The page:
Like many other analog photographers, Marcio Faustino Santos likes working with his hands. But Marcio also very much enjoys working in black and white and with pinhole cameras. Because of a lack of available models, he got into doing self portraits with his pinhole camera and embraced its artistic offerings.
Born in 1983 in Sao Paulo, Brazil, he dove into photography while in Ireland after attempting to study painting on canvas and Journalism. But he had a bigger love for classical photos. Marcio is based in Germany now, and has been featured in many exhibitions.
“Thinking about the direction photography and art in a whole have being taking I try to return to “primitivism.” says Marcio. “For it, I have shifted completely to Pinhole photography. Specially for landscape, portrait and nude. I am in love with pinhole’s simplicity, its soft images and contact prints. It takes me back to photography’s essence.”
Phoblographer: Talk to us about how you got into photography.
Marcio: I’ve always been interested in the visual arts by drawing, collecting stamps and postcards as a boy. I got a better theoretical understanding years later after taking a Journalism course back in Sao Paulo (Brazil). It was during my travel in Israel in April 2008 when I took it more seriously in a practical sense. Not only because of photo opportunities while exploring a foreign land but also because of the numerous people I met and portrayed when I had the opportunity.
After 6 months in Israel I went straight to Ireland where I got my first DSLR, a second hand Nikon D70s with an 18-55mm kit lens. Until then all I had was a 5MP pocket camera that came in a magazine my father bought. Very limited settings but I was never really bothered by that, especially because in Israel the days were always bright and clear. The photos were only to be shared among my friends anyway.
Phoblographer: What made you fall in love with film photography and shooting pinhole photos?
Marcio: After reading about medium format characteristics I was really excited about trying it. Since I couldn’t afford a digital middle format camera I got a film camera. It was a Bronica ETRSi.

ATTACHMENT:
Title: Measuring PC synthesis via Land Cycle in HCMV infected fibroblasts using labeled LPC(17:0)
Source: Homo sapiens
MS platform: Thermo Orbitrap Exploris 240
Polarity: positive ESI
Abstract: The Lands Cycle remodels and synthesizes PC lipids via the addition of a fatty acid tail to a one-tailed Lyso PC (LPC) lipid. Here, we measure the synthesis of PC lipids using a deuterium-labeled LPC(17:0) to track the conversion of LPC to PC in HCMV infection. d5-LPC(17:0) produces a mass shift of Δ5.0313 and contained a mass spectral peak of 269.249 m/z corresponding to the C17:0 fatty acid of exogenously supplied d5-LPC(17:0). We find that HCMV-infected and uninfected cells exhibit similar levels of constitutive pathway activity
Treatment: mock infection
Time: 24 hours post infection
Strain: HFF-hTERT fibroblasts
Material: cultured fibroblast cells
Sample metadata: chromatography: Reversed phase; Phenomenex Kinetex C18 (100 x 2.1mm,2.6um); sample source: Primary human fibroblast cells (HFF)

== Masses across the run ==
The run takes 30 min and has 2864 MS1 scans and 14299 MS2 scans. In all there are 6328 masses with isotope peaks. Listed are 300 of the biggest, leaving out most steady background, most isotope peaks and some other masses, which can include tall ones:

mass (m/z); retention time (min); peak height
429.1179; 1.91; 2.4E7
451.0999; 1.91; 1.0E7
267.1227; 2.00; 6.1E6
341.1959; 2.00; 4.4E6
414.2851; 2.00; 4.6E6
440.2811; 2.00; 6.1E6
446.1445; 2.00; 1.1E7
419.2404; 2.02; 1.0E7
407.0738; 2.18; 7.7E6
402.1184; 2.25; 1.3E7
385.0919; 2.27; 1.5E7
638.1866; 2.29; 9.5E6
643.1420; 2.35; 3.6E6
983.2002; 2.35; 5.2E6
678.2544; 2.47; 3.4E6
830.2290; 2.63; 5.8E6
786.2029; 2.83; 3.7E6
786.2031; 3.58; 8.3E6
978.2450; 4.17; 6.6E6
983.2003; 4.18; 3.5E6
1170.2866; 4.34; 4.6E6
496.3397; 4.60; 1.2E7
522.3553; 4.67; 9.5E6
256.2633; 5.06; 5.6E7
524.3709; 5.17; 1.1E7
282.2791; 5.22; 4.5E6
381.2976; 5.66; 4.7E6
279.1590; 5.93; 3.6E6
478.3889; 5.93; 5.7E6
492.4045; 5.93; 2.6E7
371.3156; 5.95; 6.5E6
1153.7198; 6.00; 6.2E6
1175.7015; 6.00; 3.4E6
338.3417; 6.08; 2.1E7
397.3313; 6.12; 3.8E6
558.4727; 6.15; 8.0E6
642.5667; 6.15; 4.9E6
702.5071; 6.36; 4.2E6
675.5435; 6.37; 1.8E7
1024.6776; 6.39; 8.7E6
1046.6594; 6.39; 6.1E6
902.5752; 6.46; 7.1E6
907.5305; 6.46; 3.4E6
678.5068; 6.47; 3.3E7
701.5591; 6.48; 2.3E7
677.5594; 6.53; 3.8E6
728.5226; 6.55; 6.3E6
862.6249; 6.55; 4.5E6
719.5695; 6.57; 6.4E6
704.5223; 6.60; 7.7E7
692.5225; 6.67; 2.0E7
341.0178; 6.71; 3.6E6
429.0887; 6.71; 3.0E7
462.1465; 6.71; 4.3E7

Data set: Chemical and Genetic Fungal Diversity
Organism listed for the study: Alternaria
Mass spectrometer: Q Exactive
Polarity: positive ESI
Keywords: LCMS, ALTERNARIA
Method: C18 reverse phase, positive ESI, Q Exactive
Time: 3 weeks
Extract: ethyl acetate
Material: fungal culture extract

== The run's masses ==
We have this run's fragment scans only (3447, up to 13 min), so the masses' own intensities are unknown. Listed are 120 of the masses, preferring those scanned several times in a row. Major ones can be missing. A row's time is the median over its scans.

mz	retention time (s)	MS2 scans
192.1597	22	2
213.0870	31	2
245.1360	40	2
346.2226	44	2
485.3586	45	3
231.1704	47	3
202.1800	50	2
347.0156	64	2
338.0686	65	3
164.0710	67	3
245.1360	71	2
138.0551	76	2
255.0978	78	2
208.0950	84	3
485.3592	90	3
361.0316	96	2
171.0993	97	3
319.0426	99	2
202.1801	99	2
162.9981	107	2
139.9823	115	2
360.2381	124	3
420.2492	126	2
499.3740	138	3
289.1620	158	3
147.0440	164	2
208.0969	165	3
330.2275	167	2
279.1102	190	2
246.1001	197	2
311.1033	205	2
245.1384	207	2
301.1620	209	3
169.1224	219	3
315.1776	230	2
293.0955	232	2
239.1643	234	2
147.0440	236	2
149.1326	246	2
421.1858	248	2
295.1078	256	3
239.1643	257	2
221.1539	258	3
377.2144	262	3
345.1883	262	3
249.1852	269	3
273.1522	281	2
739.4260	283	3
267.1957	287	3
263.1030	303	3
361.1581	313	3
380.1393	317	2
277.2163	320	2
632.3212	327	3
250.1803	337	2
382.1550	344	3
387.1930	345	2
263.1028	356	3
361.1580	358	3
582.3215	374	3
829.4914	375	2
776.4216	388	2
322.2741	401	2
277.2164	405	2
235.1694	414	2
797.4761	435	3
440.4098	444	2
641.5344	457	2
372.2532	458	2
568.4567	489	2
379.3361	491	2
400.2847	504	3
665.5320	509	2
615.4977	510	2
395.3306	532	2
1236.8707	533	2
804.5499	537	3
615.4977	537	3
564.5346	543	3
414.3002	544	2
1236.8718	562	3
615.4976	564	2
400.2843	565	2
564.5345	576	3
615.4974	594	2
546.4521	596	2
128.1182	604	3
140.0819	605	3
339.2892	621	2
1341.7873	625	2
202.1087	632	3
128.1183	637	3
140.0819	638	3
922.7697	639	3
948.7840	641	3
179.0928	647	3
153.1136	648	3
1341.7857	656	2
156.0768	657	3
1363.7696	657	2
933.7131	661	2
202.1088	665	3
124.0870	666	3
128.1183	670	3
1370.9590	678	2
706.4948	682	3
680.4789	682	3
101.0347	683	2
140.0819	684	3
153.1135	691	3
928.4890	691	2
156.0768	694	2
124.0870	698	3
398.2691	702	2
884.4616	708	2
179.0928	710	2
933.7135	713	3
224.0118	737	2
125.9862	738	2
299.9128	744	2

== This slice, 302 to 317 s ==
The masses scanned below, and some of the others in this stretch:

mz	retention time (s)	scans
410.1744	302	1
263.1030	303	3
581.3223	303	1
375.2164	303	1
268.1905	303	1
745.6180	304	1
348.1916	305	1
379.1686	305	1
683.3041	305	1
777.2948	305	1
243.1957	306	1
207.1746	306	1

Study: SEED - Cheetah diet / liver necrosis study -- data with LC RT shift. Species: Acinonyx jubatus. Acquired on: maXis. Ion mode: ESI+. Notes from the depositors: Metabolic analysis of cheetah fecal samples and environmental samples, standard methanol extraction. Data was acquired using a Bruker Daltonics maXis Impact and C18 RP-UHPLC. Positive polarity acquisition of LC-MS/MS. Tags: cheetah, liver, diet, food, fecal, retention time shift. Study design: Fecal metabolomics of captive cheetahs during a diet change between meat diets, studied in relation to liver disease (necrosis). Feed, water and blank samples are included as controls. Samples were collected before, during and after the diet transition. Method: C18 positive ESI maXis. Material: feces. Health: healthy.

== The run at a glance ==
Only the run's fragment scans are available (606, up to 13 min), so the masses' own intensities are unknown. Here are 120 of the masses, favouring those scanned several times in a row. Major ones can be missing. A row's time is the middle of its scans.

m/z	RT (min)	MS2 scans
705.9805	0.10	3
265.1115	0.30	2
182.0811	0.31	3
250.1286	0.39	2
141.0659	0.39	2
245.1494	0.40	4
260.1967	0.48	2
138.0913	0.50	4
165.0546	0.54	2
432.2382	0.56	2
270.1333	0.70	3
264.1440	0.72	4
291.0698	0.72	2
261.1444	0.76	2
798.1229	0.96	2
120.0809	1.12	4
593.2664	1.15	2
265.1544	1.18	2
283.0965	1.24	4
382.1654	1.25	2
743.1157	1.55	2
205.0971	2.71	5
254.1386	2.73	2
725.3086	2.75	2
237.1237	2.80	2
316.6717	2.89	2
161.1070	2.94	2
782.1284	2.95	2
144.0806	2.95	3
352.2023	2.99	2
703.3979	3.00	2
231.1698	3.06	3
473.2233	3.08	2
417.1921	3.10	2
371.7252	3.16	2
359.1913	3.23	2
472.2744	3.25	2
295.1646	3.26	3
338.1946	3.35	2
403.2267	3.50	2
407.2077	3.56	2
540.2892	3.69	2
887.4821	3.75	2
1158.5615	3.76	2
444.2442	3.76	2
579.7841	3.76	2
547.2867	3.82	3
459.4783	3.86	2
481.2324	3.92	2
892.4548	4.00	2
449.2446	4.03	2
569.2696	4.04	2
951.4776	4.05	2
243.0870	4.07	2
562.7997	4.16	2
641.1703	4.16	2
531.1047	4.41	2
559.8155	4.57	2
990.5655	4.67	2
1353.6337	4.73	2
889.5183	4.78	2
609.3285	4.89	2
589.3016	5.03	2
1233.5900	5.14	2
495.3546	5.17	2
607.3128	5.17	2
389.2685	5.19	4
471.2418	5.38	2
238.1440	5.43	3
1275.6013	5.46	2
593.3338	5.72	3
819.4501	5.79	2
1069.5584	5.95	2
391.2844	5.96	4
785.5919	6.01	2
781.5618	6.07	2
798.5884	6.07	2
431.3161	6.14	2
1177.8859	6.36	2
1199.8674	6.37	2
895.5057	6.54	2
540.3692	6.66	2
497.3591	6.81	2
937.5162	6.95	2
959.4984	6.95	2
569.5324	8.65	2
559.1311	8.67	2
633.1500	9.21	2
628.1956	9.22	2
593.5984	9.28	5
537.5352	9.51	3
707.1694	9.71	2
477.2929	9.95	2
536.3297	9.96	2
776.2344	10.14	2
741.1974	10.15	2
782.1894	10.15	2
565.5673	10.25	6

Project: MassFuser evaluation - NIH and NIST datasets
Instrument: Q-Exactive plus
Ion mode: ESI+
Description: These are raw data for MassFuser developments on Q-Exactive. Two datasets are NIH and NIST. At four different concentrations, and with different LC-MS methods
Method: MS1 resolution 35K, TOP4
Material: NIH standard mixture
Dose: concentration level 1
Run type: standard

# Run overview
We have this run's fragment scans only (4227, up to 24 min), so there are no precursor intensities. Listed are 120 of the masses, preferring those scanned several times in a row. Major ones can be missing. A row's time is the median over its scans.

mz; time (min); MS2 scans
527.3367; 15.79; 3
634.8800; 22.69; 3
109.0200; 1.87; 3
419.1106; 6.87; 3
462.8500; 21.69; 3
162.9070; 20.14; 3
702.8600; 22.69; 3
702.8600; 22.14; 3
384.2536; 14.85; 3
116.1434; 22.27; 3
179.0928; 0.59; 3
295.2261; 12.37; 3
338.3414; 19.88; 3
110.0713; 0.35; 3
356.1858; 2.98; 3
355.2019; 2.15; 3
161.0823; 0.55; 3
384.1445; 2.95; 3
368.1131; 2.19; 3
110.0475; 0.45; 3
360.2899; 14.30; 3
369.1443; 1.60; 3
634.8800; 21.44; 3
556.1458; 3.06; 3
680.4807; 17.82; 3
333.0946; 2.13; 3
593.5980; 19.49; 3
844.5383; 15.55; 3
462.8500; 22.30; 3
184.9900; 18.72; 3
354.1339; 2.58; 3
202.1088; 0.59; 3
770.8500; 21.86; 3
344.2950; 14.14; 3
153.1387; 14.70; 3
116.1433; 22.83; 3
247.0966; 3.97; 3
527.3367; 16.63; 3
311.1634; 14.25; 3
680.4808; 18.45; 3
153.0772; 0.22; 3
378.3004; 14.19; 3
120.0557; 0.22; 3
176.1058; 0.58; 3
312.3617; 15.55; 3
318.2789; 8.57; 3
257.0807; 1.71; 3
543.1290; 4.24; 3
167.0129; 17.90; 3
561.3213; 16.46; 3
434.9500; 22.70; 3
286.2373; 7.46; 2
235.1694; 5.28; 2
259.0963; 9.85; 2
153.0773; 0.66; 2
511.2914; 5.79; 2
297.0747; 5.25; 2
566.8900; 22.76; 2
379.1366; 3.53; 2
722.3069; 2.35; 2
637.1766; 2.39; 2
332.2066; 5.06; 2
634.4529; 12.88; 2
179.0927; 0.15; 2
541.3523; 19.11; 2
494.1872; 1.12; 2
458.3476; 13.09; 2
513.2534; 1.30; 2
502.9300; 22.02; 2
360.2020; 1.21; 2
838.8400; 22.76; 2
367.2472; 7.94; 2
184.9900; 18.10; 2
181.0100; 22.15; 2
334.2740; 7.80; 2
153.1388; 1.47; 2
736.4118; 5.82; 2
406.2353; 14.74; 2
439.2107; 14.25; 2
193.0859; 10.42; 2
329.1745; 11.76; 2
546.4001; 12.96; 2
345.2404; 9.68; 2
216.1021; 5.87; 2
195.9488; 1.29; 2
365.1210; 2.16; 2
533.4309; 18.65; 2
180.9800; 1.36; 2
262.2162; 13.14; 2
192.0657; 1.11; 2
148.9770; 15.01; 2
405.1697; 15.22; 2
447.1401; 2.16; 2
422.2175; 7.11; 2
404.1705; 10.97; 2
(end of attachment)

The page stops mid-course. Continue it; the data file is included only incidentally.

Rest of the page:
I enjoyed shooting with film negatives, especially after I learned how to develop my negatives at my own at home. I never enjoyed much spending too long time in front of computer, and working with film negatives I felt it to be more “crafty” than working on digital files. I simply prefer to manipulate things with my hands and for this reason I felt more attached to it. It was also a good opportunity to explore another field in photography.
Dublin is a very dynamic city. It often kept me busy with street photography. It was also very easy to find models to photograph, so this is what I used to do whenever I was free.
I become really interested in Pinhole photography after moving to Germany. South Germany is different. I soon became uninterested spending my days walking the the streets and photographing people. Germans are more reserved and easily more annoyed about interaction with strangers. Plus, nobody answering my model castings.
At that moment I was going crazy to find something else to fill my free time and it had to be something related to photography. This was when I started building my own large format pinhole cameras. It was also an opportunity to step into large format photography with little money being spent.
Since I was living near the Black Forest and among farming lands, I left pinhole photography to dedicate more time to exploring the region by doing landscapes and nature photography. I spend a long time cycling and walking on the mountains with a Pentax 6X7 (a brick) in my bag, filters and a good tripod.